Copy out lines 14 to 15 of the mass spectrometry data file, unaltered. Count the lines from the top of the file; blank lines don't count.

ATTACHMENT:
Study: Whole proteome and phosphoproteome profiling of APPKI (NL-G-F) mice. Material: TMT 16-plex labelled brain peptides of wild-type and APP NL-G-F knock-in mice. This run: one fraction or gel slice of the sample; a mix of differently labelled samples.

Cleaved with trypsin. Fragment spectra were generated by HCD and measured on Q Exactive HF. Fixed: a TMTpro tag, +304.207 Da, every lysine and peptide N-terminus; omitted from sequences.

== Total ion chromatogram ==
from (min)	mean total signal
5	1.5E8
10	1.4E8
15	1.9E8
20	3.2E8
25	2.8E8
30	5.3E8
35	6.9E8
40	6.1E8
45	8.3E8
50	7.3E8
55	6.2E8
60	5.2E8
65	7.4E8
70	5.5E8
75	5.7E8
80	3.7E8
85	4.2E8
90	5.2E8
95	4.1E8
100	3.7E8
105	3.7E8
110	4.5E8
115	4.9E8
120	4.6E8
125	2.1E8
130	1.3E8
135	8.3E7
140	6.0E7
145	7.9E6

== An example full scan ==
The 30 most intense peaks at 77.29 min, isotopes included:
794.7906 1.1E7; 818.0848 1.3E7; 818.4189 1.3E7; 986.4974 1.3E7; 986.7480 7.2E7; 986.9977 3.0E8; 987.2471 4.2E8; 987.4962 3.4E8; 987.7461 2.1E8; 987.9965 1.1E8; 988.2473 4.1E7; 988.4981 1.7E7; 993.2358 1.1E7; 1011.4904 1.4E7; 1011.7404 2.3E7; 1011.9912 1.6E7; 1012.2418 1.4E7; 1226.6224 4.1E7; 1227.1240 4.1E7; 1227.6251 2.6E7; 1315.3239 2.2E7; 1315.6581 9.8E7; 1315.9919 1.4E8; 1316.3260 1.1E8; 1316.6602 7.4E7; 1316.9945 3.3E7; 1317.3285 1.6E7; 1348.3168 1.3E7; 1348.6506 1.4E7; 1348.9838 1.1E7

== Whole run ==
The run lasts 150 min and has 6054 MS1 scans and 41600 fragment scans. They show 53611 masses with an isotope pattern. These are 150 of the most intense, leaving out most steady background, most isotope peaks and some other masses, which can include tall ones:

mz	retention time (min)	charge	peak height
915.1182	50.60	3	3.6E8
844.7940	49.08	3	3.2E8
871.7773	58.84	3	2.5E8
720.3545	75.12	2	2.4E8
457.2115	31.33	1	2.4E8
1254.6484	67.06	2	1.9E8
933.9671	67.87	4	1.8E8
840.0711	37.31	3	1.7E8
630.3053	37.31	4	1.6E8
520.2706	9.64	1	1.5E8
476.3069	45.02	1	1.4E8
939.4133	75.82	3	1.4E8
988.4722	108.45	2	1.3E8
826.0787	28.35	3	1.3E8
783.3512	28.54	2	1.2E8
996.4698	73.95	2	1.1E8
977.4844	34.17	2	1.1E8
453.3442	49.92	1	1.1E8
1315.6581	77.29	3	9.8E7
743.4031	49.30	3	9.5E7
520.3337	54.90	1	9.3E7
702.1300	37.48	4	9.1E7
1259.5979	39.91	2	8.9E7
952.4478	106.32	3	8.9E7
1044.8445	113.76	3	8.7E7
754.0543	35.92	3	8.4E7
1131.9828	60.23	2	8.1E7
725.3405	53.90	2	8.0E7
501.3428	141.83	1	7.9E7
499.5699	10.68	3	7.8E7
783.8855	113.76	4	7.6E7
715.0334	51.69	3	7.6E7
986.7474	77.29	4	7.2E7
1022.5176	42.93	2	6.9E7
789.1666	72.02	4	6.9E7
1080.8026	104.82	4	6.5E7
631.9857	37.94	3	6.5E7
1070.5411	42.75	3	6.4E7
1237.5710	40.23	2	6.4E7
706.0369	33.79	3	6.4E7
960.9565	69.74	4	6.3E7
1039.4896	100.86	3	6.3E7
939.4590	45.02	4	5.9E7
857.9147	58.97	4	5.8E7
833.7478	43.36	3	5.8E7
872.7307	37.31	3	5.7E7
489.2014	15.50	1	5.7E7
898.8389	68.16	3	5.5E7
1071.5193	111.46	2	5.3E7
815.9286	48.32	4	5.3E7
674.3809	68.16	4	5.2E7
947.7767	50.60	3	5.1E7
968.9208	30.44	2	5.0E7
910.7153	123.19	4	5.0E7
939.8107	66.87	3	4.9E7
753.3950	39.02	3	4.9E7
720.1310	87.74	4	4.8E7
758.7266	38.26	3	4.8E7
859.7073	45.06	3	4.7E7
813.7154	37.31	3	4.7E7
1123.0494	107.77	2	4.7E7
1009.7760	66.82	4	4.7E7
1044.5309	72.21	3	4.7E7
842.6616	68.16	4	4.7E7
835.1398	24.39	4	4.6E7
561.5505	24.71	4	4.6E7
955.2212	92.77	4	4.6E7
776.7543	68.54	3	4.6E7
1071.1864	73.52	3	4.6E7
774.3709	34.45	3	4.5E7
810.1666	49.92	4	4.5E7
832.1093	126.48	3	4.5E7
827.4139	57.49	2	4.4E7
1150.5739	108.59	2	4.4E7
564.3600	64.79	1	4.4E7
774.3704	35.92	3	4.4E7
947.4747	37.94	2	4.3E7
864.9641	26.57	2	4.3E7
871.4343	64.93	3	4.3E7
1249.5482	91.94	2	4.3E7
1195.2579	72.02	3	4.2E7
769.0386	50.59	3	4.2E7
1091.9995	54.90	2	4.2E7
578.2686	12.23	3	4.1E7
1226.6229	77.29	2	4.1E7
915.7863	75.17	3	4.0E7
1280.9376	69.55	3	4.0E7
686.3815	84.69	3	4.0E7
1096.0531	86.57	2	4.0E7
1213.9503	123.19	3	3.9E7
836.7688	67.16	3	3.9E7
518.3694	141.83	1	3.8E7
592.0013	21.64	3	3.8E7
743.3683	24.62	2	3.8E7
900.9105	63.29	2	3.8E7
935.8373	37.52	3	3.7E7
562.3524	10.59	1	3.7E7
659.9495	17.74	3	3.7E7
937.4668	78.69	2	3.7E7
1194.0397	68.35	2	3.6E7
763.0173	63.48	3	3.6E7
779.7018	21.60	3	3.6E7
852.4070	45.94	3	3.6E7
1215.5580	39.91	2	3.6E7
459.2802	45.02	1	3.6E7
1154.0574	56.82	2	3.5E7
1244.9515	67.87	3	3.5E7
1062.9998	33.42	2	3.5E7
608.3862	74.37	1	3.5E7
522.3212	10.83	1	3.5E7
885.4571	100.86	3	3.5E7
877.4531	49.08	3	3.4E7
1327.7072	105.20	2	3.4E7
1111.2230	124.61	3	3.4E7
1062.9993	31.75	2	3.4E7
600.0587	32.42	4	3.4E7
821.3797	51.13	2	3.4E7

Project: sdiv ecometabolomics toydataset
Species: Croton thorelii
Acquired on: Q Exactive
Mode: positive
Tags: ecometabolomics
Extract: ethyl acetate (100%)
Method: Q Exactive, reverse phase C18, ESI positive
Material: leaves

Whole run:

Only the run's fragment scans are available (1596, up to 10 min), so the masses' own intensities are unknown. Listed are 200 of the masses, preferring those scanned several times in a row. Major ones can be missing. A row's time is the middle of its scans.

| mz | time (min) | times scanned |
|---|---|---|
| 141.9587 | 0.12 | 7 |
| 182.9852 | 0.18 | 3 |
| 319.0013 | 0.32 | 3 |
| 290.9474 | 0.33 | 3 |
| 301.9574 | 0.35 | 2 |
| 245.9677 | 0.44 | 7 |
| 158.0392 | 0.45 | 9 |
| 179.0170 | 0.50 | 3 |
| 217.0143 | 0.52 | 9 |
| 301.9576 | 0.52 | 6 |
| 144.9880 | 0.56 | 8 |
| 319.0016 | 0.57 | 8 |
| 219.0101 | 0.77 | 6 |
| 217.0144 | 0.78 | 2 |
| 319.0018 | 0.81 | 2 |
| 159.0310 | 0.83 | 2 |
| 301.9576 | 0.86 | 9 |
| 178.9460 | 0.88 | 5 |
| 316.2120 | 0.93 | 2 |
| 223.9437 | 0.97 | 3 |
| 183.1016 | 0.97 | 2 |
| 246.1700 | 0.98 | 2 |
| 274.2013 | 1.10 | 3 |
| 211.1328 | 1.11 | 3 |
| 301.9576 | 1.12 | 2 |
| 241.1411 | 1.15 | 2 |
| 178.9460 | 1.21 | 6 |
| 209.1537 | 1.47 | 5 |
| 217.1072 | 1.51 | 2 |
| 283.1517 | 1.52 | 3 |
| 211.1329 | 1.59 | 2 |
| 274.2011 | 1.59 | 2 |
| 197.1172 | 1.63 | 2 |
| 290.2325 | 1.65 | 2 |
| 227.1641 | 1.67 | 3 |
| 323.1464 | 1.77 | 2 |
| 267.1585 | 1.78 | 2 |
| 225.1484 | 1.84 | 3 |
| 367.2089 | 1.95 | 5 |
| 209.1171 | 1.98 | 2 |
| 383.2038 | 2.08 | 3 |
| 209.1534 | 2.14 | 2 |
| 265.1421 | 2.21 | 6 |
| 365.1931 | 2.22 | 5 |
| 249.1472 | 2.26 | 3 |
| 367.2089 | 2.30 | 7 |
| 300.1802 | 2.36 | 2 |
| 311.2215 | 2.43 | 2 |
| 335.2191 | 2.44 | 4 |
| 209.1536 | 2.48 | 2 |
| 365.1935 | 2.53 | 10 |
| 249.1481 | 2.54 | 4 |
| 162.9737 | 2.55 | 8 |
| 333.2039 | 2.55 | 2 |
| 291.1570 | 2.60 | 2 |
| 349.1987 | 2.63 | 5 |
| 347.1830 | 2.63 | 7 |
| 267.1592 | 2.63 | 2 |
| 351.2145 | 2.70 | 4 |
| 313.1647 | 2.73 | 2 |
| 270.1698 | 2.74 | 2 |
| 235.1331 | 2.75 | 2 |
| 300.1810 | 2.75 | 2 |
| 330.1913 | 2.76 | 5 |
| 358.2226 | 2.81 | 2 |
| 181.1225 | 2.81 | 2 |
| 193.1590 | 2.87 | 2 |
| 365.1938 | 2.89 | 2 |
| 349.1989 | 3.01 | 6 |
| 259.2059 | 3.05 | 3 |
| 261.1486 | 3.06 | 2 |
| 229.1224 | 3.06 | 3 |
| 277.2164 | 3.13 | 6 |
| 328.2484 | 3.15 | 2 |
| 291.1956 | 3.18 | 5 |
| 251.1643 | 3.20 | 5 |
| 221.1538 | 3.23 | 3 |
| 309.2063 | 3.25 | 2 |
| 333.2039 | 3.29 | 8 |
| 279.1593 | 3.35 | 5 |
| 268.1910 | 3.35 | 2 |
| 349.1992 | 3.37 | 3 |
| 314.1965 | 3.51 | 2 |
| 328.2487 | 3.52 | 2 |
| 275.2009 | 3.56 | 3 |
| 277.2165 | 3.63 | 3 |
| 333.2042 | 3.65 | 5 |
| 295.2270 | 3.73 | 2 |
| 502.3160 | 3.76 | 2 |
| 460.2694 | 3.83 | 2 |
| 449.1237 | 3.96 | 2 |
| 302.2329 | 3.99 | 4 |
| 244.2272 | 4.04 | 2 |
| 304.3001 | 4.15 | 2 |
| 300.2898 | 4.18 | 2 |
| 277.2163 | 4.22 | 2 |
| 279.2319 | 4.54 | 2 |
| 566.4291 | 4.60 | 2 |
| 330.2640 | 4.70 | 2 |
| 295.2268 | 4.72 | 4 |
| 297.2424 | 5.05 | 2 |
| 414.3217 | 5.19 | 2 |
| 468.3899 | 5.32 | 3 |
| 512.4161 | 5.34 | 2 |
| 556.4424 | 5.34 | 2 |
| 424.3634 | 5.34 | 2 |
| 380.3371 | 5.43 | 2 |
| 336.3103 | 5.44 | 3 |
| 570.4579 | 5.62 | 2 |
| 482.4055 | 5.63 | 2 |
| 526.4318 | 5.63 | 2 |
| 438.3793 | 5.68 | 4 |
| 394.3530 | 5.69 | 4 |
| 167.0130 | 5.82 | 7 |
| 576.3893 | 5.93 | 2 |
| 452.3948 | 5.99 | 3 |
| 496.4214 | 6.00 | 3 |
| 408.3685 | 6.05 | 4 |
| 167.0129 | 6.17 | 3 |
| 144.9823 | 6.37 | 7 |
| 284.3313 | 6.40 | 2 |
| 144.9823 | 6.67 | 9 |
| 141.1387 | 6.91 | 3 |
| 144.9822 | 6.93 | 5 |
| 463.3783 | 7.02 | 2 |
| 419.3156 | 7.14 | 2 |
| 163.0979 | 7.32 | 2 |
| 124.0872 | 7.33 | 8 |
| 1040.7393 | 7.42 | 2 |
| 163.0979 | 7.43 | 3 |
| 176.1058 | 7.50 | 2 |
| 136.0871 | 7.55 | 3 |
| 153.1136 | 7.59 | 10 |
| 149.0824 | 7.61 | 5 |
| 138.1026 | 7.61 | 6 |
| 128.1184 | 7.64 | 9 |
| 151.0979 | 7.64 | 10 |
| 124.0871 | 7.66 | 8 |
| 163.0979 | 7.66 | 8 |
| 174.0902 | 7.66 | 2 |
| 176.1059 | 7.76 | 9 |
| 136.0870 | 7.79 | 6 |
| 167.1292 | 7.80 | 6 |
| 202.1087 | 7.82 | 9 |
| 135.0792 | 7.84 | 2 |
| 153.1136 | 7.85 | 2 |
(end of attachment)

50	7.3E8
55	6.2E8